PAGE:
Competing in the Global Ideas Economy
Both the time and place of 2013’s CEO Leadership Summit could not have been more fitting. In December, in the wake of the devastation of Hurricane Sandy and with the fiscal cliff still looming ahead, more than 100 business leaders from across the country gathered at the NYSE Euronext—an icon of free enterprise that later turned out to have been in the midst of a merger—to share ideas on navigating the challenges of the stormy global economy.
March 15 2013 by Jennifer Pellet And C.J Prince
Winning in a Global World: Douglas Oberhleman
The New Calculus of Value Creation: Doug Conant, Kurt Schneider, Murray Martin
Performing while Transforming: Abhi Talwalkar, Bill Nuti, Mark Dorman
How U.S. Companies Can Lead in the New Global Economy: David Novak, Nick Akins, Chris Kearney
Building a Capability for Breakthrough Innovation
What’s Next for Governance?
How U.S. Companies Can Lead in the New Global Economy
On breaking into Asian markets…
“In international [dealings], the one thing I’ve learned is that if you don’t have local knowledge, you won’t have a very good business. The most important thing you can do in China is to get a Chinese leader you believe in and build a Chinese team around you. We’ve had very little success anywhere in the world wherever we had an expat there for very long. When we started in France, we didn’t have anybody [who] had any idea of what was going on there, and we wasted a ton of money until we got a team that was local. We believe in a de-centralized model, building local capability and then having the local leaders figure out how to localize what you offer and make it as relevant as possible. As long as you start with your people capability, you’ll figure out how to satisfy your customers, and then you’ll make some money.”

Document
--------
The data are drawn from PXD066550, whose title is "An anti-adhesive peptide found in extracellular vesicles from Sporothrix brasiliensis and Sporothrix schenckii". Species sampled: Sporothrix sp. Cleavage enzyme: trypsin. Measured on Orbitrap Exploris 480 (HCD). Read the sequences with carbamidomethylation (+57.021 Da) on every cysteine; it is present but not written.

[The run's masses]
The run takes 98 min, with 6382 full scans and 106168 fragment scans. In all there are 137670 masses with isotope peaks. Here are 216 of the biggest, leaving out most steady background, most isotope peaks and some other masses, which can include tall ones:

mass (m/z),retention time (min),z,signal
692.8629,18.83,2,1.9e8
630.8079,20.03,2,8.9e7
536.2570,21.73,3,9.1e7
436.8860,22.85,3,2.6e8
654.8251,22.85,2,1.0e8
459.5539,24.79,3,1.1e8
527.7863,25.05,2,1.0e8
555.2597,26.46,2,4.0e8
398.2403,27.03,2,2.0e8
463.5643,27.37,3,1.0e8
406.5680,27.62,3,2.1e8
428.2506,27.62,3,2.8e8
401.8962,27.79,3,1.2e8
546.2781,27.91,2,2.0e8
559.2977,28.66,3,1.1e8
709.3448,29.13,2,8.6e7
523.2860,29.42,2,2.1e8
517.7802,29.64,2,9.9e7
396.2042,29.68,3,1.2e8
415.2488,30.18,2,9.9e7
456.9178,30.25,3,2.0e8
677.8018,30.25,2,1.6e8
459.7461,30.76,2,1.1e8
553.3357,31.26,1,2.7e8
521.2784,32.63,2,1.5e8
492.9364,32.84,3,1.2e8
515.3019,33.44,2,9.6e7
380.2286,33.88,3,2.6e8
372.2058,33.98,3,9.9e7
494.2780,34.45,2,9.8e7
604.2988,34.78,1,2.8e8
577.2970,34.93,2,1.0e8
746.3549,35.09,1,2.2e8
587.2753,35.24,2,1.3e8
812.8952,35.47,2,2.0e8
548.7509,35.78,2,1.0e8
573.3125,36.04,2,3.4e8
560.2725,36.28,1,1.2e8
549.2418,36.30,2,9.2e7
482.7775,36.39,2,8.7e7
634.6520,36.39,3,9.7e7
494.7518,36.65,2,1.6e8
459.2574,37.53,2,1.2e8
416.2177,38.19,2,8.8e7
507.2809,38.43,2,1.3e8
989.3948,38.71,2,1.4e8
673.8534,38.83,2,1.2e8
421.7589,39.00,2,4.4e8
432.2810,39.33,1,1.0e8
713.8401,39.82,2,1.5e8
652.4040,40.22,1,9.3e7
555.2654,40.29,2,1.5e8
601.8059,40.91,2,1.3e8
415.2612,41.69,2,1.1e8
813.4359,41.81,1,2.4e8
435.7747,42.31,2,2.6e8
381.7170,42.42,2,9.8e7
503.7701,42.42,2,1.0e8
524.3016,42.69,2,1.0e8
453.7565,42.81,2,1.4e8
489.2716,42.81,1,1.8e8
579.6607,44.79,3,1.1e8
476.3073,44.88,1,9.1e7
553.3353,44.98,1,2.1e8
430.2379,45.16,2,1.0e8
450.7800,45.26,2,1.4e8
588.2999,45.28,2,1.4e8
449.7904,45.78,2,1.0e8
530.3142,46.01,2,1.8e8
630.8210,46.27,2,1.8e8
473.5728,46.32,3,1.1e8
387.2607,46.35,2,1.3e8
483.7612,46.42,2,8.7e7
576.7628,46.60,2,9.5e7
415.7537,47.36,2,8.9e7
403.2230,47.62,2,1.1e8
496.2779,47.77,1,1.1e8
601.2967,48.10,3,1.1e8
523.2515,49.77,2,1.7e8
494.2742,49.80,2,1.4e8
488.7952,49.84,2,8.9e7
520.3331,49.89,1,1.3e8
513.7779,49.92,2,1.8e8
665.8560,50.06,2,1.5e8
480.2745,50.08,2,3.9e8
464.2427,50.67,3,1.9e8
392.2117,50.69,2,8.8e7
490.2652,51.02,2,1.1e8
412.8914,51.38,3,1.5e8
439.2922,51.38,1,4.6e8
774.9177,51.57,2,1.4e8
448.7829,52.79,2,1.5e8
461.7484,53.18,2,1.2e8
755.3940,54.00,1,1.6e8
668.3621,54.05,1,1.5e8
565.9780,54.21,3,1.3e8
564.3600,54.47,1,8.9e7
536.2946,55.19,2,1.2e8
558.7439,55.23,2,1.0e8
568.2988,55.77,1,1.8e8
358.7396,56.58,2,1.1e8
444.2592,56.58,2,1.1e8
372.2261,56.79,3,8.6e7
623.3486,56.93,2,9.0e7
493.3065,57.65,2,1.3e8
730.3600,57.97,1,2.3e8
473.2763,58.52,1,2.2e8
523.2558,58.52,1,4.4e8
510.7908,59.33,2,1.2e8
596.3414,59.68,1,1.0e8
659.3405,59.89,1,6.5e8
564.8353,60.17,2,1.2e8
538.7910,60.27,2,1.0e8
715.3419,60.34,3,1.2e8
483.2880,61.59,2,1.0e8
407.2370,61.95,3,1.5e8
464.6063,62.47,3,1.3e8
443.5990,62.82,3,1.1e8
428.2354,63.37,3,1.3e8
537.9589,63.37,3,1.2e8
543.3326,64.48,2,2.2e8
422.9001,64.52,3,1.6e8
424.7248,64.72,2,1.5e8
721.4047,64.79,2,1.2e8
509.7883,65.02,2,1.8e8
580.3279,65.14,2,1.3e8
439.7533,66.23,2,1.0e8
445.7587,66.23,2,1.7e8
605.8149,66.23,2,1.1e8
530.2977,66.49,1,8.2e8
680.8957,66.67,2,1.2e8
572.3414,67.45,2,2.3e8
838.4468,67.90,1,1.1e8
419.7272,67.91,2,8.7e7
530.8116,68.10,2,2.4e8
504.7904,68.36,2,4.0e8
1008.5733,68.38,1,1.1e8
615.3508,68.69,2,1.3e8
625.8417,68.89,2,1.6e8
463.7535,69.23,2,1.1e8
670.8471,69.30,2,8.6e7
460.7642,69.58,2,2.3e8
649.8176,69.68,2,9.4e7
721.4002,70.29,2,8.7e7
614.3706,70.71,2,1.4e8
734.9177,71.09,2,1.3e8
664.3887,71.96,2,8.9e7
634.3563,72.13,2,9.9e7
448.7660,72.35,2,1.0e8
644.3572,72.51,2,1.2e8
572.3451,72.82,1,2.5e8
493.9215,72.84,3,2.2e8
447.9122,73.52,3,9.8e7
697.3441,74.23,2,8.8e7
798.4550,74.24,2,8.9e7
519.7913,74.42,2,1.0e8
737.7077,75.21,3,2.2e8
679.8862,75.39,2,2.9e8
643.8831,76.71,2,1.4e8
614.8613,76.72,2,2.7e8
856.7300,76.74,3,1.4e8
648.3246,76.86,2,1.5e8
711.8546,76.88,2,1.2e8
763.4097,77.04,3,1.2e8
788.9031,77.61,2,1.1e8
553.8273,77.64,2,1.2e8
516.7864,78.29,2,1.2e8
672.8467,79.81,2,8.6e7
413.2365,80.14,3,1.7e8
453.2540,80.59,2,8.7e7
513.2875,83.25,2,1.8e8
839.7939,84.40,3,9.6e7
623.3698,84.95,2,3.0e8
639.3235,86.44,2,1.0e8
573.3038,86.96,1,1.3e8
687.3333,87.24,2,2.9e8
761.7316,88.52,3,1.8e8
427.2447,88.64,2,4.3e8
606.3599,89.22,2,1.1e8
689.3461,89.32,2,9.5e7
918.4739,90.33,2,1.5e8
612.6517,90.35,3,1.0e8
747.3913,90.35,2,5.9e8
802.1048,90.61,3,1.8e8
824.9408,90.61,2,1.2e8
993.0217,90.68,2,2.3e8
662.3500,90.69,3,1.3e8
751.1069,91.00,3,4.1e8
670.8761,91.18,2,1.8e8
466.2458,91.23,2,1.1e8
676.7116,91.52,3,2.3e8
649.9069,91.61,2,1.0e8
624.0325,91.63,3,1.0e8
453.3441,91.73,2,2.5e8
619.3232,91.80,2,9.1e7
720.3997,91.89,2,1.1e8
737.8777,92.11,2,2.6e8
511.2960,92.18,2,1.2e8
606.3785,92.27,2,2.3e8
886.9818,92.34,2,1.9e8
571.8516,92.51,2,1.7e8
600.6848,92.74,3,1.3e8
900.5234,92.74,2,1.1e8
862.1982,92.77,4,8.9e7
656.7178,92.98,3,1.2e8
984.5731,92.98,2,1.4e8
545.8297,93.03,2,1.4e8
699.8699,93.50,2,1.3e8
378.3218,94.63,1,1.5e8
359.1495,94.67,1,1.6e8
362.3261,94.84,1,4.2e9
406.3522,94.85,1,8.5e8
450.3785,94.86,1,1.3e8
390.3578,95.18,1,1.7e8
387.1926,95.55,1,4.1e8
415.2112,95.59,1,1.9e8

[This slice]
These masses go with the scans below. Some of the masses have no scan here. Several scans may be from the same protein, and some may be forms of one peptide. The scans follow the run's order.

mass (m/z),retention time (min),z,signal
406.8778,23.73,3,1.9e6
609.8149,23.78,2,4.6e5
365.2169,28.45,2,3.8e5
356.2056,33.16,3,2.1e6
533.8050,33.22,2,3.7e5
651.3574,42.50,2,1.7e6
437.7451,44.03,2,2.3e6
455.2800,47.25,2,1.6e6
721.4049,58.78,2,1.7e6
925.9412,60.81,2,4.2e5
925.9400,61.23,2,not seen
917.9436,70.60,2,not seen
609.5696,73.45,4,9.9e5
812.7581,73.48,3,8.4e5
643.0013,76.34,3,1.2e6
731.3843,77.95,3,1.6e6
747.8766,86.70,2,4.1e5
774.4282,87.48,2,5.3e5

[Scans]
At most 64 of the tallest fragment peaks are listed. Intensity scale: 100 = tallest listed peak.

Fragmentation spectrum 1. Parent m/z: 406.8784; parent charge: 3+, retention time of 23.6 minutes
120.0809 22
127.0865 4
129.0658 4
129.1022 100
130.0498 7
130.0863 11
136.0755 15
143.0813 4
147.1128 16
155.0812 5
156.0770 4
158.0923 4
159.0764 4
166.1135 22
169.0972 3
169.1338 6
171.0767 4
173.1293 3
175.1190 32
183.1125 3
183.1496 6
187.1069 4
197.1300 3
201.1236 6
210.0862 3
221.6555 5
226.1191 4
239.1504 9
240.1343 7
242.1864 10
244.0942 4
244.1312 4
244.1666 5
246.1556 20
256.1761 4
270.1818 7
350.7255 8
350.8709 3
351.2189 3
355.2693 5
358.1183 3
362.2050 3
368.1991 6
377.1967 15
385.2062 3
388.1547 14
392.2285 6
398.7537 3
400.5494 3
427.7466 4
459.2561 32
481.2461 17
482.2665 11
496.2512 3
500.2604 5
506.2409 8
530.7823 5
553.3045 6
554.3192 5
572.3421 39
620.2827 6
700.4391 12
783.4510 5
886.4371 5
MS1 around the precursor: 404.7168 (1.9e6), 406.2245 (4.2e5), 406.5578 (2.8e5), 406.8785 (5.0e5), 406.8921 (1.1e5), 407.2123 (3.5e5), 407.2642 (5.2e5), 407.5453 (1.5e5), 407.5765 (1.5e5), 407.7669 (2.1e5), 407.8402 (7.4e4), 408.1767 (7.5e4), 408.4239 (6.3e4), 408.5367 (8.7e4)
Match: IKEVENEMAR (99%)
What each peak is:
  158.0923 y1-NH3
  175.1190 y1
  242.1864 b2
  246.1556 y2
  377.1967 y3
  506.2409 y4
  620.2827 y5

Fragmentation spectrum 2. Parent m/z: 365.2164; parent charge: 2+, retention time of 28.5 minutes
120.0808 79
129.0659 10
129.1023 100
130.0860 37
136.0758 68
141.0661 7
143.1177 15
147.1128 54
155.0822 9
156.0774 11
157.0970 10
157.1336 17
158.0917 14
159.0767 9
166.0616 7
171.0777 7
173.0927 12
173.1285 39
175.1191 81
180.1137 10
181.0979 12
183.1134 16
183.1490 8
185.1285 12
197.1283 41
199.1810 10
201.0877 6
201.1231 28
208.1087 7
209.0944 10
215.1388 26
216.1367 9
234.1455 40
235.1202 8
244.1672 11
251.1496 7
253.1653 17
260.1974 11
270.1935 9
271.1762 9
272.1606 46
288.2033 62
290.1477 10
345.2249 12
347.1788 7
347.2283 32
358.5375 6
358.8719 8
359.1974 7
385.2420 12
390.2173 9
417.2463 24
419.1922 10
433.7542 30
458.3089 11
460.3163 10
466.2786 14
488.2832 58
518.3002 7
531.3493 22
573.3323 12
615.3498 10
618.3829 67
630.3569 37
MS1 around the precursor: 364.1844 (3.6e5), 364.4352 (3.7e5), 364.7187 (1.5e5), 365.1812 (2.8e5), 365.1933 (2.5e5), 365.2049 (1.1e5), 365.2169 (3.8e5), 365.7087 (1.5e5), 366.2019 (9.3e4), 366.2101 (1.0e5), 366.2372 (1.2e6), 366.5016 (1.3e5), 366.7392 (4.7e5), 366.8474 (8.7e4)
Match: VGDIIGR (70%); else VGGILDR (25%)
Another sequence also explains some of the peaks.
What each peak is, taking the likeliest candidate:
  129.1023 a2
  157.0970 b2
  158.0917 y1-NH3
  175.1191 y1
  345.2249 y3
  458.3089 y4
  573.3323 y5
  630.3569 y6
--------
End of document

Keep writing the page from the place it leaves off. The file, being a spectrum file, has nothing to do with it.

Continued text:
David Novak, Chairman and CEO, Yum! Brands
On eliminating silos…
“In many companies like ours, with diversified business platforms and a diverse geographic profile, there is a natural tendency to rely on the financial reporting segments that you’re in. That [approach] inhibits exchanges of ideas across the company. We’re doing a couple of things to change that, particularly on the innovation front. We created an innovation council, pulling the best and brightest and most talented people from all segments of the company to participate. And they weren’t necessarily all engineers. They were salespeople, lawyers, HR people—everybody who had a great idea of where the company was, where we were taking it and what we wanted it to look like. Then we started breaking down those barriers and getting people—who had previously only known the people in their respective silos—to know one another.”
Chris Kearney, Chairman, President and CEO, SPX
On solving the technical-worker talent gap…
“We see it every day. Our average age is almost 50—and you see these positions and the structure of our business changing, so we’re looking for a different skillset. Today, we also have an entire floor of our corporate headquarters devoted to cyber security. That’s a new talent requirement that we have to try to maintain and which the banks are pulling away. So, it’s not only the legacy skills that we continue to require because of people retiring but also those new skills that we have to be concerned about.
“I talk to university presidents, and I also talk to governors and others about craft positions, as well boilermakers, pot fitters, welders—that type of work. We partner with technical colleges, supply instructors and develop curricula for these jobs. We need to encourage that as much as we do the college education.
“There’s another facet that needs a lot of work. And that is what do we do about the inner-city schools? There are a lot of urban settings where corporations need to step up and ensure that those younger students are mentored and developed in a way that they can make decisions about what they do in the future.”
Nick Akins, CEO, American Electric Power (AEP)